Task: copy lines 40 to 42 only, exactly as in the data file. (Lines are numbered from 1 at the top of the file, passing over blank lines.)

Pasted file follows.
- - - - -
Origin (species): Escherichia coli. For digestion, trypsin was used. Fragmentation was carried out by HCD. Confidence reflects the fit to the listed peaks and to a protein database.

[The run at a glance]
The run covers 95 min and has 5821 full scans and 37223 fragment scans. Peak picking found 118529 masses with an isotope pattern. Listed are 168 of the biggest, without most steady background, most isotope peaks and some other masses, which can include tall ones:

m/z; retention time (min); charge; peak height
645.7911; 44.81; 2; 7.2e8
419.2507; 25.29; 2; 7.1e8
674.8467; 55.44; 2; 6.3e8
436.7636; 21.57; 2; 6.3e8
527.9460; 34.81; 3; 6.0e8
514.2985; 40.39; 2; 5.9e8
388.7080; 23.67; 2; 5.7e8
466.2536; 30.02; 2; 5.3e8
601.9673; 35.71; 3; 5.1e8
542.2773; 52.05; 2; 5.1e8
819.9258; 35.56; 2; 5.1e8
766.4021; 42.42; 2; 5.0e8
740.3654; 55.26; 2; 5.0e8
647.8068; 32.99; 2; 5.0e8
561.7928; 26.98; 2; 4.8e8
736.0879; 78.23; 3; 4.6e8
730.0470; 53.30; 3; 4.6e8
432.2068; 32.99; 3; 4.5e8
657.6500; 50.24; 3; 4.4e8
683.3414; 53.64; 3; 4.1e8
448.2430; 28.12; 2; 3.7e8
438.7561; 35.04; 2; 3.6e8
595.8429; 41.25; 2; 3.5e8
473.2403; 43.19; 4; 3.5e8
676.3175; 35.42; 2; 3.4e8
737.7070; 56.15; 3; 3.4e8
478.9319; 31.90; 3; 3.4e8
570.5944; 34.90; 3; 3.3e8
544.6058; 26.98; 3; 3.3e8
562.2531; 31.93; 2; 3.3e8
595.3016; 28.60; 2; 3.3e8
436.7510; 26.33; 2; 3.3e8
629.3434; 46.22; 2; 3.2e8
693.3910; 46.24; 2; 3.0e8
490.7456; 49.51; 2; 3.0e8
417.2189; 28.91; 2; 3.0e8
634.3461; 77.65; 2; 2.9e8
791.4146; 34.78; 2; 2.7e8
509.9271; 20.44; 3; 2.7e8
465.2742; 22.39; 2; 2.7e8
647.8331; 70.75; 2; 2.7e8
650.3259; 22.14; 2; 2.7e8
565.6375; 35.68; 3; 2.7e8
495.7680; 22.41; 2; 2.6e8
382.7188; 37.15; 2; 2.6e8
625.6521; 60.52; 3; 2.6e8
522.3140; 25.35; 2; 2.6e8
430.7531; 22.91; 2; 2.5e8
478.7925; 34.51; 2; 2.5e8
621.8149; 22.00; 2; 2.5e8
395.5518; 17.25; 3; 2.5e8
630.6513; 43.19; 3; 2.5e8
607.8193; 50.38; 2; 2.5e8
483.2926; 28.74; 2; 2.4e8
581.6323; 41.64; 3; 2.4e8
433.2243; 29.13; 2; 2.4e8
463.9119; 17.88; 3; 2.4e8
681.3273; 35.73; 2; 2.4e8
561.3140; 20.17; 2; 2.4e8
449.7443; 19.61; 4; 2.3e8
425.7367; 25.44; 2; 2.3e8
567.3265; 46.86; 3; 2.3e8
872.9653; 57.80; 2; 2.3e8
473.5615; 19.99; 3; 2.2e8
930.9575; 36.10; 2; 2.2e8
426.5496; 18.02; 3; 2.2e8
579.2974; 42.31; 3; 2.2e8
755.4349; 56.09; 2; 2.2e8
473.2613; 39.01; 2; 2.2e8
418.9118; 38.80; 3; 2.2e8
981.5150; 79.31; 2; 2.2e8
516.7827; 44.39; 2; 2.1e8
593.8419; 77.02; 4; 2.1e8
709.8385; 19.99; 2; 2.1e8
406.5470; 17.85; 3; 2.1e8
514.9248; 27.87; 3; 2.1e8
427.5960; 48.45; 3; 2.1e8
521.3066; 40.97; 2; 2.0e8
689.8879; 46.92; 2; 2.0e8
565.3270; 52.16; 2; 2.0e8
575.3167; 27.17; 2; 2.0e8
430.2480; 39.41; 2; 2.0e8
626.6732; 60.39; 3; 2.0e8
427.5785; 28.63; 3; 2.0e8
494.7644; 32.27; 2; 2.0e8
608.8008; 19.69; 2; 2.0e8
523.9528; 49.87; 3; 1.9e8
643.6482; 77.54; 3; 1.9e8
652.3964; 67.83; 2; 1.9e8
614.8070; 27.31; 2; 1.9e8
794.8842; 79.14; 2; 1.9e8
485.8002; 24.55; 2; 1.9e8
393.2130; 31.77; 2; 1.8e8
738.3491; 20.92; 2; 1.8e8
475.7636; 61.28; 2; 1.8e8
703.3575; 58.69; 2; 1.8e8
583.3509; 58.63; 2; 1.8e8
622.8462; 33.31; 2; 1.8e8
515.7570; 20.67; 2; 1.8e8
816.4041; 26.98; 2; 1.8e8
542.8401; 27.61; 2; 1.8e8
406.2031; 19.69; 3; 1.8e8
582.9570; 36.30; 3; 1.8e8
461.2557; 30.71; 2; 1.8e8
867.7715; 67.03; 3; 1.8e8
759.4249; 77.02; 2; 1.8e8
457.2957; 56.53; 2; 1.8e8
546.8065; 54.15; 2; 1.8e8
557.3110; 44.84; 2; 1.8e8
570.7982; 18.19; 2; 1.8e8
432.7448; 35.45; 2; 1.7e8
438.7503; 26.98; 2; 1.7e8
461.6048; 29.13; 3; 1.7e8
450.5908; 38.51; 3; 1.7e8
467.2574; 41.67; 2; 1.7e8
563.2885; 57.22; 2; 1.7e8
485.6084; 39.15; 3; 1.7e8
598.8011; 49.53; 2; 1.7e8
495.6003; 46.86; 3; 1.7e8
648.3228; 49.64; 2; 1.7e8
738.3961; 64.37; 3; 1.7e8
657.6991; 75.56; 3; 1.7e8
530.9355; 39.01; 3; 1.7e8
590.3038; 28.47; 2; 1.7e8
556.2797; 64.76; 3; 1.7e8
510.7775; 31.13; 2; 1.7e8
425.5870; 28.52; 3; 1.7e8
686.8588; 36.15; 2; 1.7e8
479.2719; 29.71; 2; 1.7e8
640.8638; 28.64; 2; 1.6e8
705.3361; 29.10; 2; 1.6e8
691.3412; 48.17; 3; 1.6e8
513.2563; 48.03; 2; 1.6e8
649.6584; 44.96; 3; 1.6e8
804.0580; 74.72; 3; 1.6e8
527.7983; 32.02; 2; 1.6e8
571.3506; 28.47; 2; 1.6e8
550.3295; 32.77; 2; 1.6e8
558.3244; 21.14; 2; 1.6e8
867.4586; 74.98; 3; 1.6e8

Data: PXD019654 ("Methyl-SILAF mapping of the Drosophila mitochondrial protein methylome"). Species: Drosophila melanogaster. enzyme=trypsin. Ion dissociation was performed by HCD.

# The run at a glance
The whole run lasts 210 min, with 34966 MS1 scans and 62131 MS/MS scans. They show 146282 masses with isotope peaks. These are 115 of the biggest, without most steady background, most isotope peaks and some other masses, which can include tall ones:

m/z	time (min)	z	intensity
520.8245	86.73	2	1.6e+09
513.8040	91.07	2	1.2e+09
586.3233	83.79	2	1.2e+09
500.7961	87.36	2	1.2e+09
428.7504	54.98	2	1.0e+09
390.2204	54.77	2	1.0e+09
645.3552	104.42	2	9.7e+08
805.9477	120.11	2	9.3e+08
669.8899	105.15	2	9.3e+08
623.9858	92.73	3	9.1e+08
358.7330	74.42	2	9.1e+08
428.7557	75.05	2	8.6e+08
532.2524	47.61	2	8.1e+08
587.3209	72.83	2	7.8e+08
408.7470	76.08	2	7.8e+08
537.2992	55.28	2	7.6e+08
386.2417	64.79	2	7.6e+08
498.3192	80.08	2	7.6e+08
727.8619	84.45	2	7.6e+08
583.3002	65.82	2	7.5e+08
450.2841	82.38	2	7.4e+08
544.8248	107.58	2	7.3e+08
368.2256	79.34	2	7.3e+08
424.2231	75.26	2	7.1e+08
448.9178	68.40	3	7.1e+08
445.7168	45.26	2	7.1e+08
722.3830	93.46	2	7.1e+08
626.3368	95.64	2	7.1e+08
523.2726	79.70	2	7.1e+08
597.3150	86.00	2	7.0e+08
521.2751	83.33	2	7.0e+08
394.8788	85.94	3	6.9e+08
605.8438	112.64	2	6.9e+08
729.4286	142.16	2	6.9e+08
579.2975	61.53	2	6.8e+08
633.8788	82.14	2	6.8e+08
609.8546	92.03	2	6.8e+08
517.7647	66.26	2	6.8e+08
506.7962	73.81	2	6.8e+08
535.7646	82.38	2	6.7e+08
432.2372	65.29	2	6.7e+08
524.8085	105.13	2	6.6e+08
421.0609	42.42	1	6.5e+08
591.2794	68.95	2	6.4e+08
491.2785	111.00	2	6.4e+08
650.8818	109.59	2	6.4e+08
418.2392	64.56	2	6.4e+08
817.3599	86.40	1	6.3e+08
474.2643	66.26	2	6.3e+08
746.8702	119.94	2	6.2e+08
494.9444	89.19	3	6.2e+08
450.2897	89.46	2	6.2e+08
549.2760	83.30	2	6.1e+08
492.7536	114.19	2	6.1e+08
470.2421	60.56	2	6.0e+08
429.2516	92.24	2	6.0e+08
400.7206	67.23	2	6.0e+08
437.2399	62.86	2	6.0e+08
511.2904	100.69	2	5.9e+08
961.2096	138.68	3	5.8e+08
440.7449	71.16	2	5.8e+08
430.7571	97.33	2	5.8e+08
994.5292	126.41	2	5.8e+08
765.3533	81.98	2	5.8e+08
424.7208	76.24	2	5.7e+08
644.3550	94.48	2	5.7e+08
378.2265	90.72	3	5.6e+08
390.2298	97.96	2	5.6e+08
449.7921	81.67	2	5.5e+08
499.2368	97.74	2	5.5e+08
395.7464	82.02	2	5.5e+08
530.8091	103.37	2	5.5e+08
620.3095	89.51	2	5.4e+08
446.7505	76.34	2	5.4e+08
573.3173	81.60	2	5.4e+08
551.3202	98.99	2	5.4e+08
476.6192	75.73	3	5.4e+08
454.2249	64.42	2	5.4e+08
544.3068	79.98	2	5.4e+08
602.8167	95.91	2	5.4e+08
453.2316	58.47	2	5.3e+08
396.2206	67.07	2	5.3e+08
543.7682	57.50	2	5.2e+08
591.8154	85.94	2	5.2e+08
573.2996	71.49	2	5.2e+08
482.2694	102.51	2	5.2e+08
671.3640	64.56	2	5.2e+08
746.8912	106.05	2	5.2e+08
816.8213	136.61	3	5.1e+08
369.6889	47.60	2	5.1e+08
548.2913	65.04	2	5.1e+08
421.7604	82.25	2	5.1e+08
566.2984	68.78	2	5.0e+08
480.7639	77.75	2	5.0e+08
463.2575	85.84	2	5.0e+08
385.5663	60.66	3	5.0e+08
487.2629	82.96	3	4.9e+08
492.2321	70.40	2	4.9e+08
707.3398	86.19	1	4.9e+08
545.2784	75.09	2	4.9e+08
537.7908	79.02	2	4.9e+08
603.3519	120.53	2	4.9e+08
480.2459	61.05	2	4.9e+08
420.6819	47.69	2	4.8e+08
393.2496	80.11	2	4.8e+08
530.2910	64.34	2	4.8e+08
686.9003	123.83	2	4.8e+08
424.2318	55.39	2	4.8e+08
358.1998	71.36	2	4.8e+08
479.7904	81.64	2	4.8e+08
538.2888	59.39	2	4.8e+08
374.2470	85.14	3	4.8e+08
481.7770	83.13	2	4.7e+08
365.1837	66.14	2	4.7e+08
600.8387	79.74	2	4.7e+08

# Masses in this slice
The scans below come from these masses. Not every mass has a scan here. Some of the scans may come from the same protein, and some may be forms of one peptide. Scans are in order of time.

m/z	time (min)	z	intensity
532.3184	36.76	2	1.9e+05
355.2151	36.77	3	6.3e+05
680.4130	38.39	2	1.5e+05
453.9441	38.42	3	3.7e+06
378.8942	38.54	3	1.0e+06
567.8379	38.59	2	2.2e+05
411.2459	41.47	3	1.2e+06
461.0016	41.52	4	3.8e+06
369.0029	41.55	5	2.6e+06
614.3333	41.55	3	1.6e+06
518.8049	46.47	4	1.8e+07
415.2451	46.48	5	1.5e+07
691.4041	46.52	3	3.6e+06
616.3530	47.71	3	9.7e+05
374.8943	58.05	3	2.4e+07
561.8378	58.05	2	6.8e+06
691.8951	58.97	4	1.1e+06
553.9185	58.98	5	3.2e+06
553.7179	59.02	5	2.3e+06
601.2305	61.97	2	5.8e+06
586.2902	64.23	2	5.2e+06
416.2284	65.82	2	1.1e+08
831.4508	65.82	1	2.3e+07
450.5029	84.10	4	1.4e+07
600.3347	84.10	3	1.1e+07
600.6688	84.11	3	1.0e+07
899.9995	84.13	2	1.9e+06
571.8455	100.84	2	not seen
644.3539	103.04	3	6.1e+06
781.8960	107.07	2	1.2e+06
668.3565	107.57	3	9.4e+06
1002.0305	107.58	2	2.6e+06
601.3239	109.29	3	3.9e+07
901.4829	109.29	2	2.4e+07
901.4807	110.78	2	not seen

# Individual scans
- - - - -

417.2189; 28.91; 2; 3.0e8
634.3461; 77.65; 2; 2.9e8
791.4146; 34.78; 2; 2.7e8